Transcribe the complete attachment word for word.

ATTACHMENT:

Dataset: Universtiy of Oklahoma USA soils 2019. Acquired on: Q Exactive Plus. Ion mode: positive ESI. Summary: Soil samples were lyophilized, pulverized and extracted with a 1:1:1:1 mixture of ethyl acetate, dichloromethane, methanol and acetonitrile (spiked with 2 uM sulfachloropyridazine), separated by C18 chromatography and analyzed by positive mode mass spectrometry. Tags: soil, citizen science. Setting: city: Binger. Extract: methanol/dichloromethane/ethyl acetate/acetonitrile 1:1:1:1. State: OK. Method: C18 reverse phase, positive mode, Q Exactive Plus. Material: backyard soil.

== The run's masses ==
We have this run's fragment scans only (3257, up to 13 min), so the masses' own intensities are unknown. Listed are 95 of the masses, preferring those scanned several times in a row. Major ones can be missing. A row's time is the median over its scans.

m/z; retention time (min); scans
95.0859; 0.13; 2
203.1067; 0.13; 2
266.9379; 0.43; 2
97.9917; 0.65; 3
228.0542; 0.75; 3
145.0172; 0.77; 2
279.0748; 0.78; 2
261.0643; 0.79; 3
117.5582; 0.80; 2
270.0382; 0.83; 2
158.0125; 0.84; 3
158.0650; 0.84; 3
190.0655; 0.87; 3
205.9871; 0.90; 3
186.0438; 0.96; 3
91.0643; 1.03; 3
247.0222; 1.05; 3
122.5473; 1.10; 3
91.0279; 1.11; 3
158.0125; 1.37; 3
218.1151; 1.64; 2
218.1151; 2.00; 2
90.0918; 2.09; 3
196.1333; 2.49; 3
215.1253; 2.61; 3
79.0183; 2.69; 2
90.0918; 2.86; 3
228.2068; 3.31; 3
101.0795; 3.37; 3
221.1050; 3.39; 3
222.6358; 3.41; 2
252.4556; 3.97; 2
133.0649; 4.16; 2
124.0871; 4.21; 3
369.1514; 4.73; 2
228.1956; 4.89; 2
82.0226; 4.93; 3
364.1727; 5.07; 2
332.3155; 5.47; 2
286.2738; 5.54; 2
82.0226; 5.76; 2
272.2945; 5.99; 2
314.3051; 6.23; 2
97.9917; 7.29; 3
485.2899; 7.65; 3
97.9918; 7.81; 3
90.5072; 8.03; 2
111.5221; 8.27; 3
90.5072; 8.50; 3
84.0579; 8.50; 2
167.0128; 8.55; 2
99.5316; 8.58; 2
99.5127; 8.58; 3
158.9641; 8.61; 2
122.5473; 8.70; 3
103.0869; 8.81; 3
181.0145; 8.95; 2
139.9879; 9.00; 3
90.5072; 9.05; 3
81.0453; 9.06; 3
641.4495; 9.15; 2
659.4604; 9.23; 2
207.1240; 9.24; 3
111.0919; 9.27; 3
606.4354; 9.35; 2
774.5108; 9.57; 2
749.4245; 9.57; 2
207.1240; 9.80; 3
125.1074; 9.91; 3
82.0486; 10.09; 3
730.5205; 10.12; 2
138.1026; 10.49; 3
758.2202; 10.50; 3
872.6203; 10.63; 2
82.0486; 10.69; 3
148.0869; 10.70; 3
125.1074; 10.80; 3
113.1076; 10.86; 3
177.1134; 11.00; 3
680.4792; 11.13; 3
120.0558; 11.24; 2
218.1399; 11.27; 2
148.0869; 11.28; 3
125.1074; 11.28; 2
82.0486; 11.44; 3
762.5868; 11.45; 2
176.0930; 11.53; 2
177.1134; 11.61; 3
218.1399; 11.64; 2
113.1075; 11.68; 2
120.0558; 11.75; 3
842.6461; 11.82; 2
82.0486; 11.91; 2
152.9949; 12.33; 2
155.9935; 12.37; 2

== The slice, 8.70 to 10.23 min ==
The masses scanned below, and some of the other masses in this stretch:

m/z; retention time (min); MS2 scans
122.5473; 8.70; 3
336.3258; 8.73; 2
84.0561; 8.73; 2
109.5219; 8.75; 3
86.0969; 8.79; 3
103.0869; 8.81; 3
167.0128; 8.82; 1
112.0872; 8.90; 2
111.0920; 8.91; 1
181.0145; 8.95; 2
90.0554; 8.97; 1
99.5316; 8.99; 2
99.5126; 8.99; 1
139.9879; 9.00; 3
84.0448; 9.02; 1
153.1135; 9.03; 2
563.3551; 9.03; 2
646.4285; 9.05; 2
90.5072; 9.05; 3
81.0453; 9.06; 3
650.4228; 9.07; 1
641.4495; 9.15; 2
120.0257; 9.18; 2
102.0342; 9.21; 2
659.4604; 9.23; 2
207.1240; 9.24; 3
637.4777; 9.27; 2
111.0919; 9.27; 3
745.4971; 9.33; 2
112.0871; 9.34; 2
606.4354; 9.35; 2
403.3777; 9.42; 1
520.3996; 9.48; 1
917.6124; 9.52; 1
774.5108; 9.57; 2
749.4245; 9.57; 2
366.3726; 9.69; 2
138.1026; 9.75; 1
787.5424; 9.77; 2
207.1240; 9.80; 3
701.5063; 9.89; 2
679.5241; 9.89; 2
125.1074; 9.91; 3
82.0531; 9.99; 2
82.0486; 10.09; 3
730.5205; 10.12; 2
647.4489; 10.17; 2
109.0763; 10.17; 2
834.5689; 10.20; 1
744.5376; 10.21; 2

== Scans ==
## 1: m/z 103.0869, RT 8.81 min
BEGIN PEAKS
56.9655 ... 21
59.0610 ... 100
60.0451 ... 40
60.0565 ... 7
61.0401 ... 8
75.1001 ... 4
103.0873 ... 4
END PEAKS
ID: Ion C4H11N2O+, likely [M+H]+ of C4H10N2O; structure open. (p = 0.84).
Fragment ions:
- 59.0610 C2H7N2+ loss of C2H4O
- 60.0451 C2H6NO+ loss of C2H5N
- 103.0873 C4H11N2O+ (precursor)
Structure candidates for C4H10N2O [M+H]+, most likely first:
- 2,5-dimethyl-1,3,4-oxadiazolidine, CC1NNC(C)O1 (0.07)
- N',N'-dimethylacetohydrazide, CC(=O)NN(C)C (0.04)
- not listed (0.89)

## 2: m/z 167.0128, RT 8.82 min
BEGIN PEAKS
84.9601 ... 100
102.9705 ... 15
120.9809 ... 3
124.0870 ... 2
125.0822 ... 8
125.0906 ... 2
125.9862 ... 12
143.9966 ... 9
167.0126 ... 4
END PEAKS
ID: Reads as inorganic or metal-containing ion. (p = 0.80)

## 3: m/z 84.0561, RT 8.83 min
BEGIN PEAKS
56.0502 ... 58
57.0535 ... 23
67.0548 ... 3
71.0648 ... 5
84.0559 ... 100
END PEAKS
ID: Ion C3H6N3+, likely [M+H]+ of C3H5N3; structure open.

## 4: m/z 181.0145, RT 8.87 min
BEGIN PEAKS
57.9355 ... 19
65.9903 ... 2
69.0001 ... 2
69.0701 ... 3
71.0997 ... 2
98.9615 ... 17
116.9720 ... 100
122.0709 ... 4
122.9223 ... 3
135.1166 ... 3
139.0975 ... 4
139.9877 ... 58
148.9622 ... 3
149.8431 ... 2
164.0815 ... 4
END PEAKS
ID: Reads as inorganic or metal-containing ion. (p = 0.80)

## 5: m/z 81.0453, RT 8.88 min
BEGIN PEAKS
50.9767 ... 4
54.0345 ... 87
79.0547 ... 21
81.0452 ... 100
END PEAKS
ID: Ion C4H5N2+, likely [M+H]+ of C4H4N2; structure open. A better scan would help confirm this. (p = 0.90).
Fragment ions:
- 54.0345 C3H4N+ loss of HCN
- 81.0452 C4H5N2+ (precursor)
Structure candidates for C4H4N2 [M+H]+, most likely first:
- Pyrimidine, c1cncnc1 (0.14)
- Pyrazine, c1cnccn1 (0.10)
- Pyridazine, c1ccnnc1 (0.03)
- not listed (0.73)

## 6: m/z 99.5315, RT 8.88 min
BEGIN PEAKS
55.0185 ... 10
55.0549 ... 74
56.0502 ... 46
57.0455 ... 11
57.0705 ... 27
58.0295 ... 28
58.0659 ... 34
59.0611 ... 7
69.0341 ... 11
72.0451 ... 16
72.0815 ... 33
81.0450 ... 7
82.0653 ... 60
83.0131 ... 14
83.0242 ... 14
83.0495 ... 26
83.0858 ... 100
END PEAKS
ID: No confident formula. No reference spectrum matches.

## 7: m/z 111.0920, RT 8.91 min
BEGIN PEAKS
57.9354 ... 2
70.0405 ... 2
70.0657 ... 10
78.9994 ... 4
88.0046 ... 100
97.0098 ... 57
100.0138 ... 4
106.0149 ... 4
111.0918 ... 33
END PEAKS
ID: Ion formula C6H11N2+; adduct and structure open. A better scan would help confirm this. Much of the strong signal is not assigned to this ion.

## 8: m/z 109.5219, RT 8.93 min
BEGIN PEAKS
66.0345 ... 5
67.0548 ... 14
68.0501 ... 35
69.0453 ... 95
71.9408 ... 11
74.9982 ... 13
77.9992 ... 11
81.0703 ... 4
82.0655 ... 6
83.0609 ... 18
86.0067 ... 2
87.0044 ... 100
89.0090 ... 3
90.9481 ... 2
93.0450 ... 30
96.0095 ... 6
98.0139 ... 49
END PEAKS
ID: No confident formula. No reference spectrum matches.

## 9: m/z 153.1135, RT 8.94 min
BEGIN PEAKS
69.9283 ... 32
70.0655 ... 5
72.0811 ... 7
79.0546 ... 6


Dataset: Universtiy of Oklahoma USA soils 2019. Acquired on: Q Exactive Plus. Ion mode: positive ESI. Summary: Soil samples were lyophilized, pulverized and extracted with a 1:1:1:1 mixture of ethyl acetate, dichloromethane, methanol and acetonitrile (spiked with 2 uM sulfachloropyridazine), separated by C18 chromatography and analyzed by positive mode mass spectrometry. Tags: soil, citizen science. Setting: city: Binger. Extract: methanol/dichloromethane/ethyl acetate/acetonitrile 1:1:1:1. State: OK. Method: C18 reverse phase, positive mode, Q Exactive Plus. Material: backyard soil.

== The run's masses ==
We have this run's fragment scans only (3257, up to 13 min), so the masses' own intensities are unknown. Listed are 95 of the masses, preferring those scanned several times in a row. Major ones can be missing. A row's time is the median over its scans.

m/z; retention time (min); scans
95.0859; 0.13; 2
203.1067; 0.13; 2
266.9379; 0.43; 2
97.9917; 0.65; 3
228.0542; 0.75; 3
145.0172; 0.77; 2
279.0748; 0.78; 2
261.0643; 0.79; 3
117.5582; 0.80; 2
270.0382; 0.83; 2
158.0125; 0.84; 3
158.0650; 0.84; 3
190.0655; 0.87; 3
205.9871; 0.90; 3
186.0438; 0.96; 3
91.0643; 1.03; 3
247.0222; 1.05; 3
122.5473; 1.10; 3
91.0279; 1.11; 3
158.0125; 1.37; 3
218.1151; 1.64; 2
218.1151; 2.00; 2
90.0918; 2.09; 3
196.1333; 2.49; 3
215.1253; 2.61; 3
79.0183; 2.69; 2
90.0918; 2.86; 3
228.2068; 3.31; 3
101.0795; 3.37; 3
221.1050; 3.39; 3
222.6358; 3.41; 2
252.4556; 3.97; 2
133.0649; 4.16; 2
124.0871; 4.21; 3
369.1514; 4.73; 2
228.1956; 4.89; 2
82.0226; 4.93; 3
364.1727; 5.07; 2
332.3155; 5.47; 2
286.2738; 5.54; 2
82.0226; 5.76; 2
272.2945; 5.99; 2
314.3051; 6.23; 2
97.9917; 7.29; 3
485.2899; 7.65; 3
97.9918; 7.81; 3
90.5072; 8.03; 2
111.5221; 8.27; 3
90.5072; 8.50; 3
84.0579; 8.50; 2
167.0128; 8.55; 2
99.5316; 8.58; 2
99.5127; 8.58; 3
158.9641; 8.61; 2
122.5473; 8.70; 3
103.0869; 8.81; 3
181.0145; 8.95; 2
139.9879; 9.00; 3
90.5072; 9.05; 3
81.0453; 9.06; 3
641.4495; 9.15; 2
659.4604; 9.23; 2
207.1240; 9.24; 3
111.0919; 9.27; 3
606.4354; 9.35; 2
774.5108; 9.57; 2
749.4245; 9.57; 2
207.1240; 9.80; 3
125.1074; 9.91; 3
82.0486; 10.09; 3
730.5205; 10.12; 2
138.1026; 10.49; 3
758.2202; 10.50; 3
872.6203; 10.63; 2
82.0486; 10.69; 3
148.0869; 10.70; 3
125.1074; 10.80; 3
113.1076; 10.86; 3
177.1134; 11.00; 3
680.4792; 11.13; 3
120.0558; 11.24; 2
218.1399; 11.27; 2
148.0869; 11.28; 3
125.1074; 11.28; 2
82.0486; 11.44; 3
762.5868; 11.45; 2
176.0930; 11.53; 2
177.1134; 11.61; 3
218.1399; 11.64; 2
113.1075; 11.68; 2
120.0558; 11.75; 3
842.6461; 11.82; 2
82.0486; 11.91; 2
152.9949; 12.33; 2
155.9935; 12.37; 2

== The slice, 8.70 to 10.23 min ==
The masses scanned below, and some of the other masses in this stretch:

m/z; retention time (min); MS2 scans
122.5473; 8.70; 3
336.3258; 8.73; 2
84.0561; 8.73; 2
109.5219; 8.75; 3
86.0969; 8.79; 3
103.0869; 8.81; 3
167.0128; 8.82; 1
112.0872; 8.90; 2
111.0920; 8.91; 1
181.0145; 8.95; 2
90.0554; 8.97; 1
99.5316; 8.99; 2
99.5126; 8.99; 1
139.9879; 9.00; 3
84.0448; 9.02; 1
153.1135; 9.03; 2
563.3551; 9.03; 2
646.4285; 9.05; 2
90.5072; 9.05; 3
81.0453; 9.06; 3
650.4228; 9.07; 1
641.4495; 9.15; 2
120.0257; 9.18; 2
102.0342; 9.21; 2
659.4604; 9.23; 2
207.1240; 9.24; 3
637.4777; 9.27; 2
111.0919; 9.27; 3
745.4971; 9.33; 2
112.0871; 9.34; 2
606.4354; 9.35; 2
403.3777; 9.42; 1
520.3996; 9.48; 1
917.6124; 9.52; 1
774.5108; 9.57; 2
749.4245; 9.57; 2
366.3726; 9.69; 2
138.1026; 9.75; 1
787.5424; 9.77; 2
207.1240; 9.80; 3
701.5063; 9.89; 2
679.5241; 9.89; 2
125.1074; 9.91; 3
82.0531; 9.99; 2
82.0486; 10.09; 3
730.5205; 10.12; 2
647.4489; 10.17; 2
109.0763; 10.17; 2
834.5689; 10.20; 1
744.5376; 10.21; 2

== Scans ==
## 1: m/z 103.0869, RT 8.81 min
BEGIN PEAKS
56.9655 ... 21
59.0610 ... 100
60.0451 ... 40
60.0565 ... 7
61.0401 ... 8
75.1001 ... 4
103.0873 ... 4
END PEAKS
ID: Ion C4H11N2O+, likely [M+H]+ of C4H10N2O; structure open. (p = 0.84).
Fragment ions:
- 59.0610 C2H7N2+ loss of C2H4O
- 60.0451 C2H6NO+ loss of C2H5N
- 103.0873 C4H11N2O+ (precursor)
Structure candidates for C4H10N2O [M+H]+, most likely first:
- 2,5-dimethyl-1,3,4-oxadiazolidine, CC1NNC(C)O1 (0.07)
- N',N'-dimethylacetohydrazide, CC(=O)NN(C)C (0.04)
- not listed (0.89)

## 2: m/z 167.0128, RT 8.82 min
BEGIN PEAKS
84.9601 ... 100
102.9705 ... 15
120.9809 ... 3
124.0870 ... 2
125.0822 ... 8
125.0906 ... 2
125.9862 ... 12
143.9966 ... 9
167.0126 ... 4
END PEAKS
ID: Reads as inorganic or metal-containing ion. (p = 0.80)

## 3: m/z 84.0561, RT 8.83 min
BEGIN PEAKS
56.0502 ... 58
57.0535 ... 23
67.0548 ... 3
71.0648 ... 5
84.0559 ... 100
END PEAKS
ID: Ion C3H6N3+, likely [M+H]+ of C3H5N3; structure open.

## 4: m/z 181.0145, RT 8.87 min
BEGIN PEAKS
57.9355 ... 19
65.9903 ... 2
69.0001 ... 2
69.0701 ... 3
71.0997 ... 2
98.9615 ... 17
116.9720 ... 100
122.0709 ... 4
122.9223 ... 3
135.1166 ... 3
139.0975 ... 4
139.9877 ... 58
148.9622 ... 3
149.8431 ... 2
164.0815 ... 4
END PEAKS
ID: Reads as inorganic or metal-containing ion. (p = 0.80)

## 5: m/z 81.0453, RT 8.88 min
BEGIN PEAKS
50.9767 ... 4
54.0345 ... 87
79.0547 ... 21
81.0452 ... 100
END PEAKS
ID: Ion C4H5N2+, likely [M+H]+ of C4H4N2; structure open. A better scan would help confirm this. (p = 0.90).
Fragment ions:
- 54.0345 C3H4N+ loss of HCN
- 81.0452 C4H5N2+ (precursor)
Structure candidates for C4H4N2 [M+H]+, most likely first:
- Pyrimidine, c1cncnc1 (0.14)
- Pyrazine, c1cnccn1 (0.10)
- Pyridazine, c1ccnnc1 (0.03)
- not listed (0.73)

## 6: m/z 99.5315, RT 8.88 min
BEGIN PEAKS
55.0185 ... 10
55.0549 ... 74
56.0502 ... 46
57.0455 ... 11
57.0705 ... 27
58.0295 ... 28
58.0659 ... 34
59.0611 ... 7
69.0341 ... 11
72.0451 ... 16
72.0815 ... 33
81.0450 ... 7
82.0653 ... 60
83.0131 ... 14
83.0242 ... 14
83.0495 ... 26
83.0858 ... 100
END PEAKS
ID: No confident formula. No reference spectrum matches.

## 7: m/z 111.0920, RT 8.91 min
BEGIN PEAKS
57.9354 ... 2
70.0405 ... 2
70.0657 ... 10
78.9994 ... 4
88.0046 ... 100
97.0098 ... 57
100.0138 ... 4
106.0149 ... 4
111.0918 ... 33
END PEAKS
ID: Ion formula C6H11N2+; adduct and structure open. A better scan would help confirm this. Much of the strong signal is not assigned to this ion.

## 8: m/z 109.5219, RT 8.93 min
BEGIN PEAKS
66.0345 ... 5
67.0548 ... 14
68.0501 ... 35
69.0453 ... 95
71.9408 ... 11
74.9982 ... 13
77.9992 ... 11
81.0703 ... 4
82.0655 ... 6
83.0609 ... 18
86.0067 ... 2
87.0044 ... 100
89.0090 ... 3
90.9481 ... 2
93.0450 ... 30
96.0095 ... 6
98.0139 ... 49
END PEAKS
ID: No confident formula. No reference spectrum matches.

## 9: m/z 153.1135, RT 8.94 min
BEGIN PEAKS
69.9283 ... 32
70.0655 ... 5
72.0811 ... 7
79.0546 ... 6